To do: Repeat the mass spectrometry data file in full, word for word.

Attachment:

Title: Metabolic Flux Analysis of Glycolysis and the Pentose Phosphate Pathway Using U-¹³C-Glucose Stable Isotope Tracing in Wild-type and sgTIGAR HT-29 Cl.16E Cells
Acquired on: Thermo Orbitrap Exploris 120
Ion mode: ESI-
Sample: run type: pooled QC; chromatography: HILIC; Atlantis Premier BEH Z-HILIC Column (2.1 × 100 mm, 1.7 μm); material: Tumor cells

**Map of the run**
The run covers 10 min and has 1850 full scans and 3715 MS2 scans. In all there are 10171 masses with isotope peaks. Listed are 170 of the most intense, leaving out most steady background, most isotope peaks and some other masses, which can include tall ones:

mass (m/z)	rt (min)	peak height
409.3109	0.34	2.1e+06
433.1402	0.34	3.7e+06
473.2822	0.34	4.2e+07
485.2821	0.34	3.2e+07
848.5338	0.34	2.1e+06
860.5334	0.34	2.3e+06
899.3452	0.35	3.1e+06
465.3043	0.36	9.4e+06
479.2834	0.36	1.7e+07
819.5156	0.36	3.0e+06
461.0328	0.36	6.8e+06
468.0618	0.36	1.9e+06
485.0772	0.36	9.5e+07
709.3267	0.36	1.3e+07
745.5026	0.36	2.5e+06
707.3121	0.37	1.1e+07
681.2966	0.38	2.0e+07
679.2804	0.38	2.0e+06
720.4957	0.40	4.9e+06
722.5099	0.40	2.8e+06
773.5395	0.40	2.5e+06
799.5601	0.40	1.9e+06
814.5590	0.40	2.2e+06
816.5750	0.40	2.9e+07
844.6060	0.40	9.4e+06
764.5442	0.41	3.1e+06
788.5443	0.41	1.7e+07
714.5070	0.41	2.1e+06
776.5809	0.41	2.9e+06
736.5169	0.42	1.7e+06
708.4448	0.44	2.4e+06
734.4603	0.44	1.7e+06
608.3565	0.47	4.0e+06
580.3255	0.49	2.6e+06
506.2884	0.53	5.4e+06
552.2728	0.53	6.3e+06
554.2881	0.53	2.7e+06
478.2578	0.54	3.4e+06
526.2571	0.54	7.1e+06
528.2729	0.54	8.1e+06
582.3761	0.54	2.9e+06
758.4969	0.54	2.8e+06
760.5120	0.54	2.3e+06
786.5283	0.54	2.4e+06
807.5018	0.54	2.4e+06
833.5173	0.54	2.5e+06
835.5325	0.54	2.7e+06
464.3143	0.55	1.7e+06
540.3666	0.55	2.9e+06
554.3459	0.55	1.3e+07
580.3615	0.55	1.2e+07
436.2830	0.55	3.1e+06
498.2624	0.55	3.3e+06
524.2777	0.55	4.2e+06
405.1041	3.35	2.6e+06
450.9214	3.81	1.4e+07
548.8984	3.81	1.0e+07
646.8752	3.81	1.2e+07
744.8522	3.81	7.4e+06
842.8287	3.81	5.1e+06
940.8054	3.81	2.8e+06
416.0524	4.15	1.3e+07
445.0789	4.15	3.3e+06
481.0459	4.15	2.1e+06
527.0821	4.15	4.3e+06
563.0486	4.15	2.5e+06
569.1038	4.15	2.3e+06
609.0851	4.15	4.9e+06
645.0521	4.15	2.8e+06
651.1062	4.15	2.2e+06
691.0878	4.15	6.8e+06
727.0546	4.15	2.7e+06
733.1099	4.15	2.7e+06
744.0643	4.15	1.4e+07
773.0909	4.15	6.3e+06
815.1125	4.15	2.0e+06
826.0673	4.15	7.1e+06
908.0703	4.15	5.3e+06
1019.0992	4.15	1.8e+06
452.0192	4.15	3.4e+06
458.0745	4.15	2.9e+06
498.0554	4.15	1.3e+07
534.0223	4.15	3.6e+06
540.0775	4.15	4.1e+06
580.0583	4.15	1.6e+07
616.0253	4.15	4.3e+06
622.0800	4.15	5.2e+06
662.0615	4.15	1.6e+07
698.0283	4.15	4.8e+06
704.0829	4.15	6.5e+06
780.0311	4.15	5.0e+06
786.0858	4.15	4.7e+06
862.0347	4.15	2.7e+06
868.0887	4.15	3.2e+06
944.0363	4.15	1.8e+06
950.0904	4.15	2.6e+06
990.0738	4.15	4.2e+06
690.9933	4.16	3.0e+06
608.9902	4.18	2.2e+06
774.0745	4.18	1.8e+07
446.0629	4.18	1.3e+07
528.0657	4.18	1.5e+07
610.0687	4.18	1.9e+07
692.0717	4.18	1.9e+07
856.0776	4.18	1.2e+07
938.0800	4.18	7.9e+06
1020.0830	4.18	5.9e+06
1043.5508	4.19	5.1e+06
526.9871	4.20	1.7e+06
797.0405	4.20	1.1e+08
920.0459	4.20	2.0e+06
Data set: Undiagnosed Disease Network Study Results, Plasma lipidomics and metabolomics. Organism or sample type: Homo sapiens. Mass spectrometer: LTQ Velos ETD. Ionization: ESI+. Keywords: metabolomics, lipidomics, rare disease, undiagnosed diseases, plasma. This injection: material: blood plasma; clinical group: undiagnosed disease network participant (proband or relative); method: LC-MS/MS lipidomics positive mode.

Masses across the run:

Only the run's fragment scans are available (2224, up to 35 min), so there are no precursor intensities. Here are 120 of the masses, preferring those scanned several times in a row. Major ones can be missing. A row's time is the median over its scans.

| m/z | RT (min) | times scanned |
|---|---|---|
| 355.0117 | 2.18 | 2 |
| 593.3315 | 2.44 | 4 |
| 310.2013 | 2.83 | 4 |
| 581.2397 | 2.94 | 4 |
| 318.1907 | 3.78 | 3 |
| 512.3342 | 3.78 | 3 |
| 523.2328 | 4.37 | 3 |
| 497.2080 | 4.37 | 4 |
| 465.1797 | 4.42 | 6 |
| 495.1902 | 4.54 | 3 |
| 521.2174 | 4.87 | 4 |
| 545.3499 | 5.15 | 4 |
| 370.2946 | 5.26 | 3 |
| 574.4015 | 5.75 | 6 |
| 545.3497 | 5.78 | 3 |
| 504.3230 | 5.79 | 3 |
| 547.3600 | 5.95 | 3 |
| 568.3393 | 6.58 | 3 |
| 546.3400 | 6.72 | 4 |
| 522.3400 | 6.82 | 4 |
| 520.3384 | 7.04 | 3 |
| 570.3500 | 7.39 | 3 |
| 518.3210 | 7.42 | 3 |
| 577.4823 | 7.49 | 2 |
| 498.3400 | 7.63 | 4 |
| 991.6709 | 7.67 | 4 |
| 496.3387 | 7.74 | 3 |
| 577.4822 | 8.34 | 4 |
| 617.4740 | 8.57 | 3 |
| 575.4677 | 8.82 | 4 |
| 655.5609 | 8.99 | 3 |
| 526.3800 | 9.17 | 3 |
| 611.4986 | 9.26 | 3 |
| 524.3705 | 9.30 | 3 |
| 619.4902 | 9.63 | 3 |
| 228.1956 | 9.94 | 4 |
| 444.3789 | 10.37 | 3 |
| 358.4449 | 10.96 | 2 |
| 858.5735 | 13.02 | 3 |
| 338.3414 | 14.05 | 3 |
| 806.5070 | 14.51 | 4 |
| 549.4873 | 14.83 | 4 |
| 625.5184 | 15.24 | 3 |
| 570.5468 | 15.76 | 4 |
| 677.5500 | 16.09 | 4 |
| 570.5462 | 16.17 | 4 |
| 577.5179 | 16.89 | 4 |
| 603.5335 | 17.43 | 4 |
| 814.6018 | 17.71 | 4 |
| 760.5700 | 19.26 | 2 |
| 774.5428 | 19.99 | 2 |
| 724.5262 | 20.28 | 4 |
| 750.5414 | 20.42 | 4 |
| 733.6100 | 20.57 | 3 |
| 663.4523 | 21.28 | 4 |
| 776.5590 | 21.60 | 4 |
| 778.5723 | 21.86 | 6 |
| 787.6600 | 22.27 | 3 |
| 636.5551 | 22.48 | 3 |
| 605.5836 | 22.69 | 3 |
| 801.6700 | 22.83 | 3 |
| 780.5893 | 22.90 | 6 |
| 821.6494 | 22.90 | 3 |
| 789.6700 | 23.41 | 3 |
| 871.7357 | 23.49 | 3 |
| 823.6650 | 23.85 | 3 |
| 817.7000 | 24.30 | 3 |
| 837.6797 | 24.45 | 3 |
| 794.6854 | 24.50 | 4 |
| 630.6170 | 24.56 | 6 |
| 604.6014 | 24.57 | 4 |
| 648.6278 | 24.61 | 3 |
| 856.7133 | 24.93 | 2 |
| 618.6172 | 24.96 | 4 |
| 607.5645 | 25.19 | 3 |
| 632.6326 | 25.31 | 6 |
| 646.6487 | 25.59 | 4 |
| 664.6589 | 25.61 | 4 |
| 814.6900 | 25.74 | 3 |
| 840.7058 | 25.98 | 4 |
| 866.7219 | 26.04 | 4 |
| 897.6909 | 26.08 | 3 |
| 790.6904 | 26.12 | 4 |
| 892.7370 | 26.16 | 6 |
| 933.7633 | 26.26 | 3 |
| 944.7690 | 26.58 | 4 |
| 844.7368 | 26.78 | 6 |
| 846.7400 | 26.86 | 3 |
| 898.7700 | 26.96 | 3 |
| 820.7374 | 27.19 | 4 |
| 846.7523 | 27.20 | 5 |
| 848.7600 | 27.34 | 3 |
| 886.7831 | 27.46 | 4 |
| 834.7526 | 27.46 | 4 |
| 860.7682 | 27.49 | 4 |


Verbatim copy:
Title: Metabolic Flux Analysis of Glycolysis and the Pentose Phosphate Pathway Using U-¹³C-Glucose Stable Isotope Tracing in Wild-type and sgTIGAR HT-29 Cl.16E Cells
Acquired on: Thermo Orbitrap Exploris 120
Ion mode: ESI-
Sample: run type: pooled QC; chromatography: HILIC; Atlantis Premier BEH Z-HILIC Column (2.1 × 100 mm, 1.7 μm); material: Tumor cells

**Map of the run**
The run covers 10 min and has 1850 full scans and 3715 MS2 scans. In all there are 10171 masses with isotope peaks. Listed are 170 of the most intense, leaving out most steady background, most isotope peaks and some other masses, which can include tall ones:

mass (m/z)	rt (min)	peak height
409.3109	0.34	2.1e+06
433.1402	0.34	3.7e+06
473.2822	0.34	4.2e+07
485.2821	0.34	3.2e+07
848.5338	0.34	2.1e+06
860.5334	0.34	2.3e+06
899.3452	0.35	3.1e+06
465.3043	0.36	9.4e+06
479.2834	0.36	1.7e+07
819.5156	0.36	3.0e+06
461.0328	0.36	6.8e+06
468.0618	0.36	1.9e+06
485.0772	0.36	9.5e+07
709.3267	0.36	1.3e+07
745.5026	0.36	2.5e+06
707.3121	0.37	1.1e+07
681.2966	0.38	2.0e+07
679.2804	0.38	2.0e+06
720.4957	0.40	4.9e+06
722.5099	0.40	2.8e+06
773.5395	0.40	2.5e+06
799.5601	0.40	1.9e+06
814.5590	0.40	2.2e+06
816.5750	0.40	2.9e+07
844.6060	0.40	9.4e+06
764.5442	0.41	3.1e+06
788.5443	0.41	1.7e+07
714.5070	0.41	2.1e+06
776.5809	0.41	2.9e+06
736.5169	0.42	1.7e+06
708.4448	0.44	2.4e+06
734.4603	0.44	1.7e+06
608.3565	0.47	4.0e+06
580.3255	0.49	2.6e+06
506.2884	0.53	5.4e+06
552.2728	0.53	6.3e+06
554.2881	0.53	2.7e+06
478.2578	0.54	3.4e+06
526.2571	0.54	7.1e+06
528.2729	0.54	8.1e+06
582.3761	0.54	2.9e+06
758.4969	0.54	2.8e+06
760.5120	0.54	2.3e+06
786.5283	0.54	2.4e+06
807.5018	0.54	2.4e+06
833.5173	0.54	2.5e+06
835.5325	0.54	2.7e+06
464.3143	0.55	1.7e+06
540.3666	0.55	2.9e+06
554.3459	0.55	1.3e+07
580.3615	0.55	1.2e+07
436.2830	0.55	3.1e+06
498.2624	0.55	3.3e+06
524.2777	0.55	4.2e+06
405.1041	3.35	2.6e+06
450.9214	3.81	1.4e+07
548.8984	3.81	1.0e+07
646.8752	3.81	1.2e+07
744.8522	3.81	7.4e+06
842.8287	3.81	5.1e+06
940.8054	3.81	2.8e+06
416.0524	4.15	1.3e+07
445.0789	4.15	3.3e+06
481.0459	4.15	2.1e+06
527.0821	4.15	4.3e+06
563.0486	4.15	2.5e+06
569.1038	4.15	2.3e+06
609.0851	4.15	4.9e+06
645.0521	4.15	2.8e+06
651.1062	4.15	2.2e+06
691.0878	4.15	6.8e+06
727.0546	4.15	2.7e+06
733.1099	4.15	2.7e+06
744.0643	4.15	1.4e+07
773.0909	4.15	6.3e+06
815.1125	4.15	2.0e+06
826.0673	4.15	7.1e+06
908.0703	4.15	5.3e+06
1019.0992	4.15	1.8e+06
452.0192	4.15	3.4e+06
458.0745	4.15	2.9e+06
498.0554	4.15	1.3e+07
534.0223	4.15	3.6e+06
540.0775	4.15	4.1e+06
580.0583	4.15	1.6e+07
616.0253	4.15	4.3e+06
622.0800	4.15	5.2e+06
662.0615	4.15	1.6e+07
698.0283	4.15	4.8e+06
704.0829	4.15	6.5e+06
780.0311	4.15	5.0e+06
786.0858	4.15	4.7e+06
862.0347	4.15	2.7e+06
868.0887	4.15	3.2e+06
944.0363	4.15	1.8e+06
950.0904	4.15	2.6e+06
990.0738	4.15	4.2e+06
690.9933	4.16	3.0e+06
608.9902	4.18	2.2e+06
774.0745	4.18	1.8e+07
446.0629	4.18	1.3e+07
528.0657	4.18	1.5e+07
610.0687	4.18	1.9e+07
692.0717	4.18	1.9e+07
856.0776	4.18	1.2e+07
938.0800	4.18	7.9e+06
1020.0830	4.18	5.9e+06
1043.5508	4.19	5.1e+06
526.9871	4.20	1.7e+06
797.0405	4.20	1.1e+08
920.0459	4.20	2.0e+06
Data set: Undiagnosed Disease Network Study Results, Plasma lipidomics and metabolomics. Organism or sample type: Homo sapiens. Mass spectrometer: LTQ Velos ETD. Ionization: ESI+. Keywords: metabolomics, lipidomics, rare disease, undiagnosed diseases, plasma. This injection: material: blood plasma; clinical group: undiagnosed disease network participant (proband or relative); method: LC-MS/MS lipidomics positive mode.

Masses across the run:

Only the run's fragment scans are available (2224, up to 35 min), so there are no precursor intensities. Here are 120 of the masses, preferring those scanned several times in a row. Major ones can be missing. A row's time is the median over its scans.

| m/z | RT (min) | times scanned |
|---|---|---|
| 355.0117 | 2.18 | 2 |
| 593.3315 | 2.44 | 4 |
| 310.2013 | 2.83 | 4 |
| 581.2397 | 2.94 | 4 |
| 318.1907 | 3.78 | 3 |
| 512.3342 | 3.78 | 3 |
| 523.2328 | 4.37 | 3 |
| 497.2080 | 4.37 | 4 |
| 465.1797 | 4.42 | 6 |
| 495.1902 | 4.54 | 3 |
| 521.2174 | 4.87 | 4 |
| 545.3499 | 5.15 | 4 |
| 370.2946 | 5.26 | 3 |
| 574.4015 | 5.75 | 6 |
| 545.3497 | 5.78 | 3 |
| 504.3230 | 5.79 | 3 |
| 547.3600 | 5.95 | 3 |
| 568.3393 | 6.58 | 3 |
| 546.3400 | 6.72 | 4 |
| 522.3400 | 6.82 | 4 |
| 520.3384 | 7.04 | 3 |
| 570.3500 | 7.39 | 3 |
| 518.3210 | 7.42 | 3 |
| 577.4823 | 7.49 | 2 |
| 498.3400 | 7.63 | 4 |
| 991.6709 | 7.67 | 4 |
| 496.3387 | 7.74 | 3 |
| 577.4822 | 8.34 | 4 |
| 617.4740 | 8.57 | 3 |
| 575.4677 | 8.82 | 4 |
| 655.5609 | 8.99 | 3 |
| 526.3800 | 9.17 | 3 |
| 611.4986 | 9.26 | 3 |
| 524.3705 | 9.30 | 3 |
| 619.4902 | 9.63 | 3 |
| 228.1956 | 9.94 | 4 |
| 444.3789 | 10.37 | 3 |
| 358.4449 | 10.96 | 2 |
| 858.5735 | 13.02 | 3 |
| 338.3414 | 14.05 | 3 |
| 806.5070 | 14.51 | 4 |
| 549.4873 | 14.83 | 4 |
| 625.5184 | 15.24 | 3 |
| 570.5468 | 15.76 | 4 |
| 677.5500 | 16.09 | 4 |
| 570.5462 | 16.17 | 4 |
| 577.5179 | 16.89 | 4 |
| 603.5335 | 17.43 | 4 |
| 814.6018 | 17.71 | 4 |
| 760.5700 | 19.26 | 2 |
| 774.5428 | 19.99 | 2 |
| 724.5262 | 20.28 | 4 |
| 750.5414 | 20.42 | 4 |
| 733.6100 | 20.57 | 3 |
| 663.4523 | 21.28 | 4 |
| 776.5590 | 21.60 | 4 |
| 778.5723 | 21.86 | 6 |
| 787.6600 | 22.27 | 3 |
| 636.5551 | 22.48 | 3 |
| 605.5836 | 22.69 | 3 |
| 801.6700 | 22.83 | 3 |
| 780.5893 | 22.90 | 6 |
| 821.6494 | 22.90 | 3 |
| 789.6700 | 23.41 | 3 |
| 871.7357 | 23.49 | 3 |
| 823.6650 | 23.85 | 3 |
| 817.7000 | 24.30 | 3 |
| 837.6797 | 24.45 | 3 |
| 794.6854 | 24.50 | 4 |
| 630.6170 | 24.56 | 6 |
| 604.6014 | 24.57 | 4 |
| 648.6278 | 24.61 | 3 |
| 856.7133 | 24.93 | 2 |
| 618.6172 | 24.96 | 4 |
| 607.5645 | 25.19 | 3 |
| 632.6326 | 25.31 | 6 |
| 646.6487 | 25.59 | 4 |
| 664.6589 | 25.61 | 4 |
| 814.6900 | 25.74 | 3 |
| 840.7058 | 25.98 | 4 |
| 866.7219 | 26.04 | 4 |
| 897.6909 | 26.08 | 3 |
| 790.6904 | 26.12 | 4 |
| 892.7370 | 26.16 | 6 |
| 933.7633 | 26.26 | 3 |
| 944.7690 | 26.58 | 4 |
| 844.7368 | 26.78 | 6 |
| 846.7400 | 26.86 | 3 |
| 898.7700 | 26.96 | 3 |
| 820.7374 | 27.19 | 4 |
| 846.7523 | 27.20 | 5 |
| 848.7600 | 27.34 | 3 |
| 886.7831 | 27.46 | 4 |
| 834.7526 | 27.46 | 4 |
| 860.7682 | 27.49 | 4 |